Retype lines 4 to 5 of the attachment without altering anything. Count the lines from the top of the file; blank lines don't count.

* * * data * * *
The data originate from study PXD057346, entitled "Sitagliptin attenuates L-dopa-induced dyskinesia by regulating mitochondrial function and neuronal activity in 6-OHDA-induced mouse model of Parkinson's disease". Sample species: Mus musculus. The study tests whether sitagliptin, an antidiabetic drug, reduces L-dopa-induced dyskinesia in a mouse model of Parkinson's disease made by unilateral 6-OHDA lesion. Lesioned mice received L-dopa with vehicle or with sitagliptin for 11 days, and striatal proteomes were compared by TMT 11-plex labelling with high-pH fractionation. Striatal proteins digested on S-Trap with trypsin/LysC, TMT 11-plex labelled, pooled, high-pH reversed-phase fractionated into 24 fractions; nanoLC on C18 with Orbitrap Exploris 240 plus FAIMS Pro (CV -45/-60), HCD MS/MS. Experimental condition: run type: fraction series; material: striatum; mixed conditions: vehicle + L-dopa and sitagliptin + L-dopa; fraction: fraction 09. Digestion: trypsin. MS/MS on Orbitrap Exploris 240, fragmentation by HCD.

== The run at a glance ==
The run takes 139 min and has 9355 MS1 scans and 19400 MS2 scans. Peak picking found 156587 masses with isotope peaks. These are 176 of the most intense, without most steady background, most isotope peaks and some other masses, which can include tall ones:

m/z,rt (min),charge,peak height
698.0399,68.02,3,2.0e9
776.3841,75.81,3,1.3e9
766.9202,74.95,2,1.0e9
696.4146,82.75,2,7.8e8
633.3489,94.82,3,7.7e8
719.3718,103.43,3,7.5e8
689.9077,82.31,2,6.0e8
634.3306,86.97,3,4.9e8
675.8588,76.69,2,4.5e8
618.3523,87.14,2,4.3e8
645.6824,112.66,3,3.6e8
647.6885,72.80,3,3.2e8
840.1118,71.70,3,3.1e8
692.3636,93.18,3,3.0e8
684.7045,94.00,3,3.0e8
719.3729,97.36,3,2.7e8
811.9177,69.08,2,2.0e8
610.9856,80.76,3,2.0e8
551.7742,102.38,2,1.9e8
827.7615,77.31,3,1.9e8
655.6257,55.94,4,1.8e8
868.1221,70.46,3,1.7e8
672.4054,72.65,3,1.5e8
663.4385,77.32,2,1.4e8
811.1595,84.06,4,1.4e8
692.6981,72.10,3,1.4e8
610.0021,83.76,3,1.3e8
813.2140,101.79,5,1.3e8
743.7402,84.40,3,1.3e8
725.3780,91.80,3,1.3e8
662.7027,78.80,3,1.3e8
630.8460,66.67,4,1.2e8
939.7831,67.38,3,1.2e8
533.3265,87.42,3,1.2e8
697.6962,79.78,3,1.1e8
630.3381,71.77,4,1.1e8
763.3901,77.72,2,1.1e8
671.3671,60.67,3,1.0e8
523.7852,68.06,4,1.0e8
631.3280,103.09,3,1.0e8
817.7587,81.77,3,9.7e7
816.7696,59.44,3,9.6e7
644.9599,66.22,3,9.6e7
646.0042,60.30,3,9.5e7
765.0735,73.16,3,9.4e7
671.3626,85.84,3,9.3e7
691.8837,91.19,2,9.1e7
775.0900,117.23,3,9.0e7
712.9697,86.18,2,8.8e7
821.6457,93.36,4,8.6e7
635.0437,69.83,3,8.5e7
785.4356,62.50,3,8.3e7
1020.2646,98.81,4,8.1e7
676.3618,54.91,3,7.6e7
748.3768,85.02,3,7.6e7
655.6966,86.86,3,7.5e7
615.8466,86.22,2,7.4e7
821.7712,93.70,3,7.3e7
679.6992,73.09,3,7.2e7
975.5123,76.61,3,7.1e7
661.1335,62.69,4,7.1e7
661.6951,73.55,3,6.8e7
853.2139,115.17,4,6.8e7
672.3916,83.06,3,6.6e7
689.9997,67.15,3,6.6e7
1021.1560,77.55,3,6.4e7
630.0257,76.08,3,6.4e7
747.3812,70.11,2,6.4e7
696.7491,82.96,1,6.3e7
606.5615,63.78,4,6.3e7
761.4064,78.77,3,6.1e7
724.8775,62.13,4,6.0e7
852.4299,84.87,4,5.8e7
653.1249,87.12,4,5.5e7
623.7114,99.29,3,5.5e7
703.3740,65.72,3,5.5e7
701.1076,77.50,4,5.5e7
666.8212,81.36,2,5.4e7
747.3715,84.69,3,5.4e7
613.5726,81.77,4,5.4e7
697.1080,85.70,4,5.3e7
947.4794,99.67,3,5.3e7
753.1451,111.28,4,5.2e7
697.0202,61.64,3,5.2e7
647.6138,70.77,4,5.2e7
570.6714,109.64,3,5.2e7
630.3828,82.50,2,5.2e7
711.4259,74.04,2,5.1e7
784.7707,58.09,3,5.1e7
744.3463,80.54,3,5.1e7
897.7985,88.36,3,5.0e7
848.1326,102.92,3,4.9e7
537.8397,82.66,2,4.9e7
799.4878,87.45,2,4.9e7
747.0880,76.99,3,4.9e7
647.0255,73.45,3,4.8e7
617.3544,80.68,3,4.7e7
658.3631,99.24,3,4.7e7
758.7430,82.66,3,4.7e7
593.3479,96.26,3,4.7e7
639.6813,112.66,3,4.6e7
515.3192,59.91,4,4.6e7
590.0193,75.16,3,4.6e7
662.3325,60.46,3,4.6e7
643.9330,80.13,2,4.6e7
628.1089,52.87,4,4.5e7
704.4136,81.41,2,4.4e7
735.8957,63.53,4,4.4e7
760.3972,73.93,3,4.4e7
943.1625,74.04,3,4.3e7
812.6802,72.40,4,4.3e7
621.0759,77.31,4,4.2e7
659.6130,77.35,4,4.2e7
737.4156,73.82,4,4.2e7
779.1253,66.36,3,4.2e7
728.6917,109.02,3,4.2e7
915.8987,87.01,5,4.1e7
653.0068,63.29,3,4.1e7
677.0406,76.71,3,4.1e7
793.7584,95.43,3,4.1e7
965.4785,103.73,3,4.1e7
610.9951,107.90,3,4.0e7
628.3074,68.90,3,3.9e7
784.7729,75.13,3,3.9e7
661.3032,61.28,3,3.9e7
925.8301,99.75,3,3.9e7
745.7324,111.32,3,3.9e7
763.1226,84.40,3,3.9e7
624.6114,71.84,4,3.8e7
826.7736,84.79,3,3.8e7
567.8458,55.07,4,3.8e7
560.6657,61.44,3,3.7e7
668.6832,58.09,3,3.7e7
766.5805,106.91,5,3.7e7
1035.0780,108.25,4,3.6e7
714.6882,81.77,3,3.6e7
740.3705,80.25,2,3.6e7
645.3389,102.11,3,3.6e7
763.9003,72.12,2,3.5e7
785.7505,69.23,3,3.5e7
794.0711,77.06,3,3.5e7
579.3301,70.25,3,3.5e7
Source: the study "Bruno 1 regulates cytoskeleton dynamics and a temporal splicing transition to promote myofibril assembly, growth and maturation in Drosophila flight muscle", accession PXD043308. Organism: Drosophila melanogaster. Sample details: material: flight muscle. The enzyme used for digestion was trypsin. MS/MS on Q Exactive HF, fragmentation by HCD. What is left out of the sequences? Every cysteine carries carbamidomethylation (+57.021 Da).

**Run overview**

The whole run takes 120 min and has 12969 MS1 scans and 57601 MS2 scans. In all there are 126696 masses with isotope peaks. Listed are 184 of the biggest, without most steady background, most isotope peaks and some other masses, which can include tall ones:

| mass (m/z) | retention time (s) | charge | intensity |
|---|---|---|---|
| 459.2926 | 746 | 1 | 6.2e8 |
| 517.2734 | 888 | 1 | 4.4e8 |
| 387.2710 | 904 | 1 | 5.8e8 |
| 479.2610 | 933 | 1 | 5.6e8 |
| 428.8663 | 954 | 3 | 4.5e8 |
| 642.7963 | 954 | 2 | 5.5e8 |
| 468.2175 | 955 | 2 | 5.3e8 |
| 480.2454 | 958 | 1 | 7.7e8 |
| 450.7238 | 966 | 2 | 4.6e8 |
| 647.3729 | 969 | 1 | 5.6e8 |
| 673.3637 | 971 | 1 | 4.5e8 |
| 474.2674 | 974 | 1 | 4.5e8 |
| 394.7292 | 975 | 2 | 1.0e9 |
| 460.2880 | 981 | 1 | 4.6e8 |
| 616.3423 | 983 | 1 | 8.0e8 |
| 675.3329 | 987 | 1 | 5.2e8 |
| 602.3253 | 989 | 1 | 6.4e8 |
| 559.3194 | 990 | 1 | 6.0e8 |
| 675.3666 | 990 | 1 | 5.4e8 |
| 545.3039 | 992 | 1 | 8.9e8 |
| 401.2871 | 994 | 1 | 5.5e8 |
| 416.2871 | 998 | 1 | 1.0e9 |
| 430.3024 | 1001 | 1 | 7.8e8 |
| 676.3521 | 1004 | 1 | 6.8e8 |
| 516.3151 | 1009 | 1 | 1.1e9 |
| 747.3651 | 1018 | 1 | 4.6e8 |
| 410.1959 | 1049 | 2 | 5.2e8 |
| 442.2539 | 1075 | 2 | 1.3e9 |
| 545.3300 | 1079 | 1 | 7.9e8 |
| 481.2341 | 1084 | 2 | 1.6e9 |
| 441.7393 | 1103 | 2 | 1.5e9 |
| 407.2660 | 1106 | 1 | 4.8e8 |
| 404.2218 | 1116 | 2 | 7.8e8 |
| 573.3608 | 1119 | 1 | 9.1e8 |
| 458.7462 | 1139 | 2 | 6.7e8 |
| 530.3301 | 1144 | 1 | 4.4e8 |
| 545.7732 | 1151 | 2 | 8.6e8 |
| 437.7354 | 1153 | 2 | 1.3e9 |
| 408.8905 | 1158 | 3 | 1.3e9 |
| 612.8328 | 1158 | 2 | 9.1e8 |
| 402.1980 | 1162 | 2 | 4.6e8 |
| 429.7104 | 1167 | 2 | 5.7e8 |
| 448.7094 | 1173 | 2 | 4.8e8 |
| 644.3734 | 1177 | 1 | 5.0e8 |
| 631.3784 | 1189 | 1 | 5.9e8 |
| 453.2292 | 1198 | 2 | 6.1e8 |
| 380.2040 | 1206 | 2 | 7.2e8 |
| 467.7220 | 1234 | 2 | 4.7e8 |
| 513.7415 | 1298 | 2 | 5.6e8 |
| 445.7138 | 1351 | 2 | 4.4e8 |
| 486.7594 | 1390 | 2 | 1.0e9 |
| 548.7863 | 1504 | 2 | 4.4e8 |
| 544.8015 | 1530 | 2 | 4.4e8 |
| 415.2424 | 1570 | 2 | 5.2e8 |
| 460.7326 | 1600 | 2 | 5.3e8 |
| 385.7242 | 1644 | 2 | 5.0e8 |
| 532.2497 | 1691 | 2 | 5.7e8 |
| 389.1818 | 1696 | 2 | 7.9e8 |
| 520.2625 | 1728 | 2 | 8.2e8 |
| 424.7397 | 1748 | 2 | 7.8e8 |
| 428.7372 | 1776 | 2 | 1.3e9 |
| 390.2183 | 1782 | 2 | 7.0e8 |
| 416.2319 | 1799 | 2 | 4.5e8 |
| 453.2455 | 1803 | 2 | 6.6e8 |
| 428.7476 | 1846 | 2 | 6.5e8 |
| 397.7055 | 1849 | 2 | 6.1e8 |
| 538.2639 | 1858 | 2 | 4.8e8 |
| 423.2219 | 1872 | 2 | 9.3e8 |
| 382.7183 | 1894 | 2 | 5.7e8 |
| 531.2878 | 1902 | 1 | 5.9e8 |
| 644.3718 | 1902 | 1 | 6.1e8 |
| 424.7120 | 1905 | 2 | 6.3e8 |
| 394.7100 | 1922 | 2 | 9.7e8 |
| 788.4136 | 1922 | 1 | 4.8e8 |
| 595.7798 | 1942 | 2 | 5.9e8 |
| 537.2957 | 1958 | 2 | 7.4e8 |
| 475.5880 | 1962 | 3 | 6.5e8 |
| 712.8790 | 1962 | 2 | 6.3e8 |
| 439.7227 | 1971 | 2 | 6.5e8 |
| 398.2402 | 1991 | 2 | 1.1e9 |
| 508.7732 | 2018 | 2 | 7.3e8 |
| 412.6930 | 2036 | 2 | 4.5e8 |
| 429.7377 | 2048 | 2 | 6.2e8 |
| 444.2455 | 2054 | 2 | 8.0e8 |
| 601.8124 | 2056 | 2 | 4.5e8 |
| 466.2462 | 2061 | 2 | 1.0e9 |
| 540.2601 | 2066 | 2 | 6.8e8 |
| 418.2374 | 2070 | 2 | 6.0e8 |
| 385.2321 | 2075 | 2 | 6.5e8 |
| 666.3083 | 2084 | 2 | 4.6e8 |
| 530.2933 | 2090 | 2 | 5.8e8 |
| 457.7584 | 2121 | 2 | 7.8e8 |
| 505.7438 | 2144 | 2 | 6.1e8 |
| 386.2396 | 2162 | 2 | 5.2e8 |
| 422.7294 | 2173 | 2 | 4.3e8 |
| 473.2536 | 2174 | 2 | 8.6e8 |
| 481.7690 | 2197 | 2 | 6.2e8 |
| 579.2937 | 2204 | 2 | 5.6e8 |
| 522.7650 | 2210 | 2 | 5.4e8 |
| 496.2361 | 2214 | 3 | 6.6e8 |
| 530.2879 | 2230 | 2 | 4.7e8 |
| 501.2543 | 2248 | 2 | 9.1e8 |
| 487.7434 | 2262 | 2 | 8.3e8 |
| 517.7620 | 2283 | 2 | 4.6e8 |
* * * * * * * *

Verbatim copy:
m/z,rt (min),charge,peak height
698.0399,68.02,3,2.0e9